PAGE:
Even developers remaking retro games that were renowned for their punishing difficulty are realizing that it’s not necessary to force players through a quarter-munching/cartridge-value-extending death march anymore. The recent SNK 40th Anniversary Collection includes a clever “Watch Mode” that lets you view a complete playthrough of the game and jump in wherever you want. The Mega Man X Collection introduced an easy mode that made the series’ instant deaths less punishing. Other classic gaming collections, including the Super NES Classic Edition, include the ability to rewind a few seconds, so a single mistake doesn’t mean restarting an entire level.
Different strokes for different folks
Inherent to all these efforts is a key recognition: players can have very different motivations for playing games. It’s a fact perhaps best summarized by Penny Arcade back in 2005: “I play games to enter a trance state and experience other lives, he plays them to defeat the designer of the game by proxy. That’s a significant distinction.”
Often, this kind of distinction seems to require those different classes of players to seek out entirely different games. One group might revel in the challenge of a Cuphead or Dark Souls, while the other seeks to inhabit another universe with The Sims or No Man’s Sky. There are gradations between these two extremes, but for the most part, developers often seem like they’re picking one group or the other as their main target.
What more and more developers are now realizing is that there’s no reason their games can’t appeal to both groups. With a Super Easy mode in the mix, the players themselves can choose if they want a tough-as-nails test of skill and strategy or a more relaxing exploration of a detailed interactive world.
Some players and developers try to argue that the mere existence of a “Super Easy” mode option can ruin the game for everyone. “If you have a cover shooter and you switch it to easy and you don’t have to use cover, you kind of broke your game,” Assassin’s Creed 3 Creative Director Alex Hutchinson said in 2012. “You made a game that is essentially the worst possible version of your game… It’s like if I picked up a book and it said, ‘Do you want the easy version or the complicated version?'”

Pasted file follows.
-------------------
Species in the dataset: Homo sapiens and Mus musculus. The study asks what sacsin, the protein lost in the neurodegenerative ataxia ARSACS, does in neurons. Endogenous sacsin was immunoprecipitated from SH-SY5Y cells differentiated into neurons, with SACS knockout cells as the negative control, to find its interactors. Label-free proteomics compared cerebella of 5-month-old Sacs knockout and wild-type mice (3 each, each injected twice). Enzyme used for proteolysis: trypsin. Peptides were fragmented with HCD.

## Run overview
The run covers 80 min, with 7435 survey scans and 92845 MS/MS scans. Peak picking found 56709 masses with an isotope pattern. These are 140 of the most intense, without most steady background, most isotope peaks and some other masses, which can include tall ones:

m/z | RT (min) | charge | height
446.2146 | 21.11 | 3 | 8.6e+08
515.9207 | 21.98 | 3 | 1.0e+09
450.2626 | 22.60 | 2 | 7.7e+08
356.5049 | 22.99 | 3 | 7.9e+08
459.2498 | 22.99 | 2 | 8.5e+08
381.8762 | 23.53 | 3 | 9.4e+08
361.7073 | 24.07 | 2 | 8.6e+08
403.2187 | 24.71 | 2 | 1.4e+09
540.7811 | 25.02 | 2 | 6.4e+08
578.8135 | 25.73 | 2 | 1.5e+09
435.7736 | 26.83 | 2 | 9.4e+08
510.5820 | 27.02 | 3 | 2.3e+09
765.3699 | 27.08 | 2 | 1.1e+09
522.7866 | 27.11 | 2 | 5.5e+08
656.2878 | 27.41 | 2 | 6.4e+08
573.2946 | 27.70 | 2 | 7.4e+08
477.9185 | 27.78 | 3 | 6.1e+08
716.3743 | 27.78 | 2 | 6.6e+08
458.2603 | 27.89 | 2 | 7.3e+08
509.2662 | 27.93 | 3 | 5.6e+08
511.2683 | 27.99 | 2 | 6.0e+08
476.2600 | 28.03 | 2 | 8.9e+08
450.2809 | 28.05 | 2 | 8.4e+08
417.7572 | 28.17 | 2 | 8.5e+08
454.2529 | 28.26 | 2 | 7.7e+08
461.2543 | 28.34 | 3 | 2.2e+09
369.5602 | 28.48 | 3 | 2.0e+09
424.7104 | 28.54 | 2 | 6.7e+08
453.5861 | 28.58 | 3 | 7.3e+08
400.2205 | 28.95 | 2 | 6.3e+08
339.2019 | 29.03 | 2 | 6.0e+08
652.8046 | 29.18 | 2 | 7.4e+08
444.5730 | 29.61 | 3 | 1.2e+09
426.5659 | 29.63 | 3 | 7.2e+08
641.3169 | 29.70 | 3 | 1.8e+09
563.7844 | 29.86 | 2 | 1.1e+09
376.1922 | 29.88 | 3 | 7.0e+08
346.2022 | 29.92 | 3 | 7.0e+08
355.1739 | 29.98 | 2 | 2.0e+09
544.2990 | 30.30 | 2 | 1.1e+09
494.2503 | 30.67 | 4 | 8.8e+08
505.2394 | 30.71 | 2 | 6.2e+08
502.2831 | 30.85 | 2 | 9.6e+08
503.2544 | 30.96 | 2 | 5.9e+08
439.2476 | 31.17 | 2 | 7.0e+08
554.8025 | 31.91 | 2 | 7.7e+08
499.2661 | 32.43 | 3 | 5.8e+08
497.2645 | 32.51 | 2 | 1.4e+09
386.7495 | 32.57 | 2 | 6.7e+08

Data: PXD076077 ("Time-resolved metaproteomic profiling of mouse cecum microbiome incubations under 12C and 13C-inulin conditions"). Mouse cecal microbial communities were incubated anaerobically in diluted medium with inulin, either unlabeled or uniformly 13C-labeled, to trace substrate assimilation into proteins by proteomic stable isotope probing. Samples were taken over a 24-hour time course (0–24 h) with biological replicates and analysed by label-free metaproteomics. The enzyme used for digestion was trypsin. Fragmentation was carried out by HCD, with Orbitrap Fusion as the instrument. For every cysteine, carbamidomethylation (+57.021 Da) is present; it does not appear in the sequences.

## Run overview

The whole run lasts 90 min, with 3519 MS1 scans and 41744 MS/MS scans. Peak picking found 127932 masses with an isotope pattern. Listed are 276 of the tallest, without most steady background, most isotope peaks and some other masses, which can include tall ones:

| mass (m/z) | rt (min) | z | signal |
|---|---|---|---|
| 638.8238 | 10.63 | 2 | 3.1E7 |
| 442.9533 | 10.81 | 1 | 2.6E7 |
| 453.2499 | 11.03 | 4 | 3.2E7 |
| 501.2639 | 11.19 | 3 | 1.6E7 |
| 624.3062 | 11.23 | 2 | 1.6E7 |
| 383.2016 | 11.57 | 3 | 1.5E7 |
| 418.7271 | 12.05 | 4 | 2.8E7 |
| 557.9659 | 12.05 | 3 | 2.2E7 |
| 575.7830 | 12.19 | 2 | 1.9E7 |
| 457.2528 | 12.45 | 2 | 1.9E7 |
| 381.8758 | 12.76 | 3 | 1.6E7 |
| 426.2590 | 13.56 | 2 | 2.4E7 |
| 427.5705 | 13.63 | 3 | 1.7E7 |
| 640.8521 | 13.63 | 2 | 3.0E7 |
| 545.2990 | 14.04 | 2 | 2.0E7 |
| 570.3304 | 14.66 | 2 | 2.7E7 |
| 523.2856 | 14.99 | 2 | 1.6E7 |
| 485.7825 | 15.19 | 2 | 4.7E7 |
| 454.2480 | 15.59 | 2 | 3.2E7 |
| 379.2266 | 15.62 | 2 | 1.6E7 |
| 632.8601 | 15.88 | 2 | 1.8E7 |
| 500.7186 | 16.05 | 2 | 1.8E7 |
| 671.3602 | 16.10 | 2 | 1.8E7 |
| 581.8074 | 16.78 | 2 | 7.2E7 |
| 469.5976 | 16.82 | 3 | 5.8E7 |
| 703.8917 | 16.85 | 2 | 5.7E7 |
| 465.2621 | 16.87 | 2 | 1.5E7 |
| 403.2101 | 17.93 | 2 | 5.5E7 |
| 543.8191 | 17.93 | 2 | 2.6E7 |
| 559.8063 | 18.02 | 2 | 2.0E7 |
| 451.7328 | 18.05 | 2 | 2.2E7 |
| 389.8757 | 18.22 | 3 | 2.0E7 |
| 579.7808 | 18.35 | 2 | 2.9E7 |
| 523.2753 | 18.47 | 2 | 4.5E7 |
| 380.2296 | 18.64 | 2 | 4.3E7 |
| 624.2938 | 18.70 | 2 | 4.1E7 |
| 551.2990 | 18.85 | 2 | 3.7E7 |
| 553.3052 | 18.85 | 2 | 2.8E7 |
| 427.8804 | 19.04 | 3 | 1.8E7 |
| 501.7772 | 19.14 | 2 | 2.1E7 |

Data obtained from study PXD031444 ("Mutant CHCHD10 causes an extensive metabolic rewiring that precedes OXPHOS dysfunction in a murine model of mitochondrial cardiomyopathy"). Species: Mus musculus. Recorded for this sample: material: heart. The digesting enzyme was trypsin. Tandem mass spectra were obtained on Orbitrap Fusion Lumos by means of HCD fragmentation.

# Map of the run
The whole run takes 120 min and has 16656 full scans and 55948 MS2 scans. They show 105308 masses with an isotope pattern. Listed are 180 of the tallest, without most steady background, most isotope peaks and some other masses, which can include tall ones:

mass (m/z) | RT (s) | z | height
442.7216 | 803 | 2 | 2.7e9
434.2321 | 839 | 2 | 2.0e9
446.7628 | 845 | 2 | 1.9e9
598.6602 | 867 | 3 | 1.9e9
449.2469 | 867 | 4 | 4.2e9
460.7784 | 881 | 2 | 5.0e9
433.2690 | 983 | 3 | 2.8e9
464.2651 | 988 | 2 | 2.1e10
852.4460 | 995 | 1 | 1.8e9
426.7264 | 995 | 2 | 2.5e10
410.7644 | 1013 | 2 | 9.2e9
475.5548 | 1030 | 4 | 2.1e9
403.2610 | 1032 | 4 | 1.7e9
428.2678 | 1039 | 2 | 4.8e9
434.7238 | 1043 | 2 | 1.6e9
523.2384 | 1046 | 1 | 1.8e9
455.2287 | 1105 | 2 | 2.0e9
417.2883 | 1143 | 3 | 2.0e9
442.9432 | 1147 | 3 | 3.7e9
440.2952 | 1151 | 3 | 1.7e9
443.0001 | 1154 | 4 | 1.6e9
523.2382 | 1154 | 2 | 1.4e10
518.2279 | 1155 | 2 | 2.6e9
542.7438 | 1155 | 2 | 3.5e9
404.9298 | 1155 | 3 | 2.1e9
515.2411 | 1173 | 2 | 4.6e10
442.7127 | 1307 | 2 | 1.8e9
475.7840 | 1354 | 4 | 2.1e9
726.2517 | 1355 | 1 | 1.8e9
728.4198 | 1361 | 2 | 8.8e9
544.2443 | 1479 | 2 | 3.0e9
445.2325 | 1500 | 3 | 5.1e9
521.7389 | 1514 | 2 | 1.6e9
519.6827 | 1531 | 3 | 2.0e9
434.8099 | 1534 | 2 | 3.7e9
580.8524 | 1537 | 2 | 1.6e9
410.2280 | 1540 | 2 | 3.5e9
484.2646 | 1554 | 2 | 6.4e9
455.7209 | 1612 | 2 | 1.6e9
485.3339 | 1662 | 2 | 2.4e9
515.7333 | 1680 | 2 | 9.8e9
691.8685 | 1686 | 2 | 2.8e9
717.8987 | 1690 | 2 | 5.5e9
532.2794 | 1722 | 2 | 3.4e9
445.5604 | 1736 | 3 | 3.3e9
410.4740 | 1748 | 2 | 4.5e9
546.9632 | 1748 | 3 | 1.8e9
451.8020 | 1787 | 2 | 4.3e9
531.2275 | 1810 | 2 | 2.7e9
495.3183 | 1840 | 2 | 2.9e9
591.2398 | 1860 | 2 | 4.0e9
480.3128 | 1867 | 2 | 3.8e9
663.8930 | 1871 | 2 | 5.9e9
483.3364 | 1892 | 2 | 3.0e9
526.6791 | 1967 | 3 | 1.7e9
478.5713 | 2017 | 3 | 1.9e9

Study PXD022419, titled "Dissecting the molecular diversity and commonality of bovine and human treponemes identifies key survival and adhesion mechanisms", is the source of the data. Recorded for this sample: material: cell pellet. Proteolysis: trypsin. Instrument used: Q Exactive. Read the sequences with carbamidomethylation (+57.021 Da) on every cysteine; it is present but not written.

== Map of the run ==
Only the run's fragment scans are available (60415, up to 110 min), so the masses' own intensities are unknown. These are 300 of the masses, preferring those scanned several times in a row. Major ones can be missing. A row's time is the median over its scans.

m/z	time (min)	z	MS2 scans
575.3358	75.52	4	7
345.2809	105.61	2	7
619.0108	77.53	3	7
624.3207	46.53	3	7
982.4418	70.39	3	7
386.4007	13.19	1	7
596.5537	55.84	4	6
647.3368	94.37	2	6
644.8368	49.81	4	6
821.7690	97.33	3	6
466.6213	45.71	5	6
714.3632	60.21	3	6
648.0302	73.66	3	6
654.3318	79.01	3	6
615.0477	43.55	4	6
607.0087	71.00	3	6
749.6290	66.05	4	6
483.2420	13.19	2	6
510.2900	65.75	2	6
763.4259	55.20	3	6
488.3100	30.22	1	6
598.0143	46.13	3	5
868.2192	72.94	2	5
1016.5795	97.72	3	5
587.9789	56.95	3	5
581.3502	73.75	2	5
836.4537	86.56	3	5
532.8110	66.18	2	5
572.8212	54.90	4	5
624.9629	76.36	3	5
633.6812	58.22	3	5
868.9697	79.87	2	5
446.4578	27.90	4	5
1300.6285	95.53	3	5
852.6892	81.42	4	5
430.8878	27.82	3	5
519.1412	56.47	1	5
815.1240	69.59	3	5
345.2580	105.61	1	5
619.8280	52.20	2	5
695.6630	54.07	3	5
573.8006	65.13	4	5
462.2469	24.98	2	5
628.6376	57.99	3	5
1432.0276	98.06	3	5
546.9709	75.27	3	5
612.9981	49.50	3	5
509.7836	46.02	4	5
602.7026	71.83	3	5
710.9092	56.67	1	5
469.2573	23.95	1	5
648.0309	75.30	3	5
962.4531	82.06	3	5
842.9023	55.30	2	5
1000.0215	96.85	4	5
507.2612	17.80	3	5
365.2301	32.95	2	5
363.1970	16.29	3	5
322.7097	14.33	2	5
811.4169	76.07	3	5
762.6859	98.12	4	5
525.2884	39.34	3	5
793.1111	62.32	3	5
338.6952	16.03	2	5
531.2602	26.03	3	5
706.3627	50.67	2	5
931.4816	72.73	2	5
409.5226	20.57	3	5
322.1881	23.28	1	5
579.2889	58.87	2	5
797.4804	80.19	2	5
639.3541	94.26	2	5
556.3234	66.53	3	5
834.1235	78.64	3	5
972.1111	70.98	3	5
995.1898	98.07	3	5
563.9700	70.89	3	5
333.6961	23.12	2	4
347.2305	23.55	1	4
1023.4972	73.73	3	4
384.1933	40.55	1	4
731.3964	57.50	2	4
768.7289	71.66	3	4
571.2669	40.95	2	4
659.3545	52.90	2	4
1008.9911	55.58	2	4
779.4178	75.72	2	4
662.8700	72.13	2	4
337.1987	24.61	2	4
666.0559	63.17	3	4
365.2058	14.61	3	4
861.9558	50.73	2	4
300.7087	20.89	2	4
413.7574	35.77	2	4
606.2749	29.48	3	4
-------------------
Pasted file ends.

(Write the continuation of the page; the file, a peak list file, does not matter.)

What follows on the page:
Personally, I tend to trust players to decide for themselves what level of challenge they find will give them the most enjoyment. Maybe sometimes the player wants to explore the art and environments of a game more than they want to cower behind cover waiting for a chance to pick off enemies. Simply having the option to do so doesn’t ruin the “traditional” experience for anyone who wants it. And if those players do feel compelled to try Super Easy mode just because it’s there, then maybe the “traditional” experience wasn’t really what they wanted after all.
More than that, Hutchinson’s attempted analogy to books is a little telling. We’d never tolerate a book that required readers to complete a short quiz before each chapter to ensure they had fully absorbed what came before. On the contrary, many classic books contain copious footnotes that make the content more accessible to a lay-reader (think of those Shakespeare collections with explanations for outdated terms).
Games, on the other hand, are the only major artistic medium that routinely requires the audience to prove they’re “good enough” before they can experience the entirety of the work. Plenty of game-makers seem perfectly content completely stopping players from even trying levels 5 through 25 until they’ve finished level 4.
You can make the paternalistic argument that this kind of gatekeeping is for players’ own good, or that it helps them grow their skills and appreciate the game even more. But players interested in a game for its story or its world-building deserve the ability to focus on the parts they enjoy without having to jump through some reflex-based hoops. “Super Easy” modes offer those players a new way into a game world without taking anything away from those who want their old-school challenges.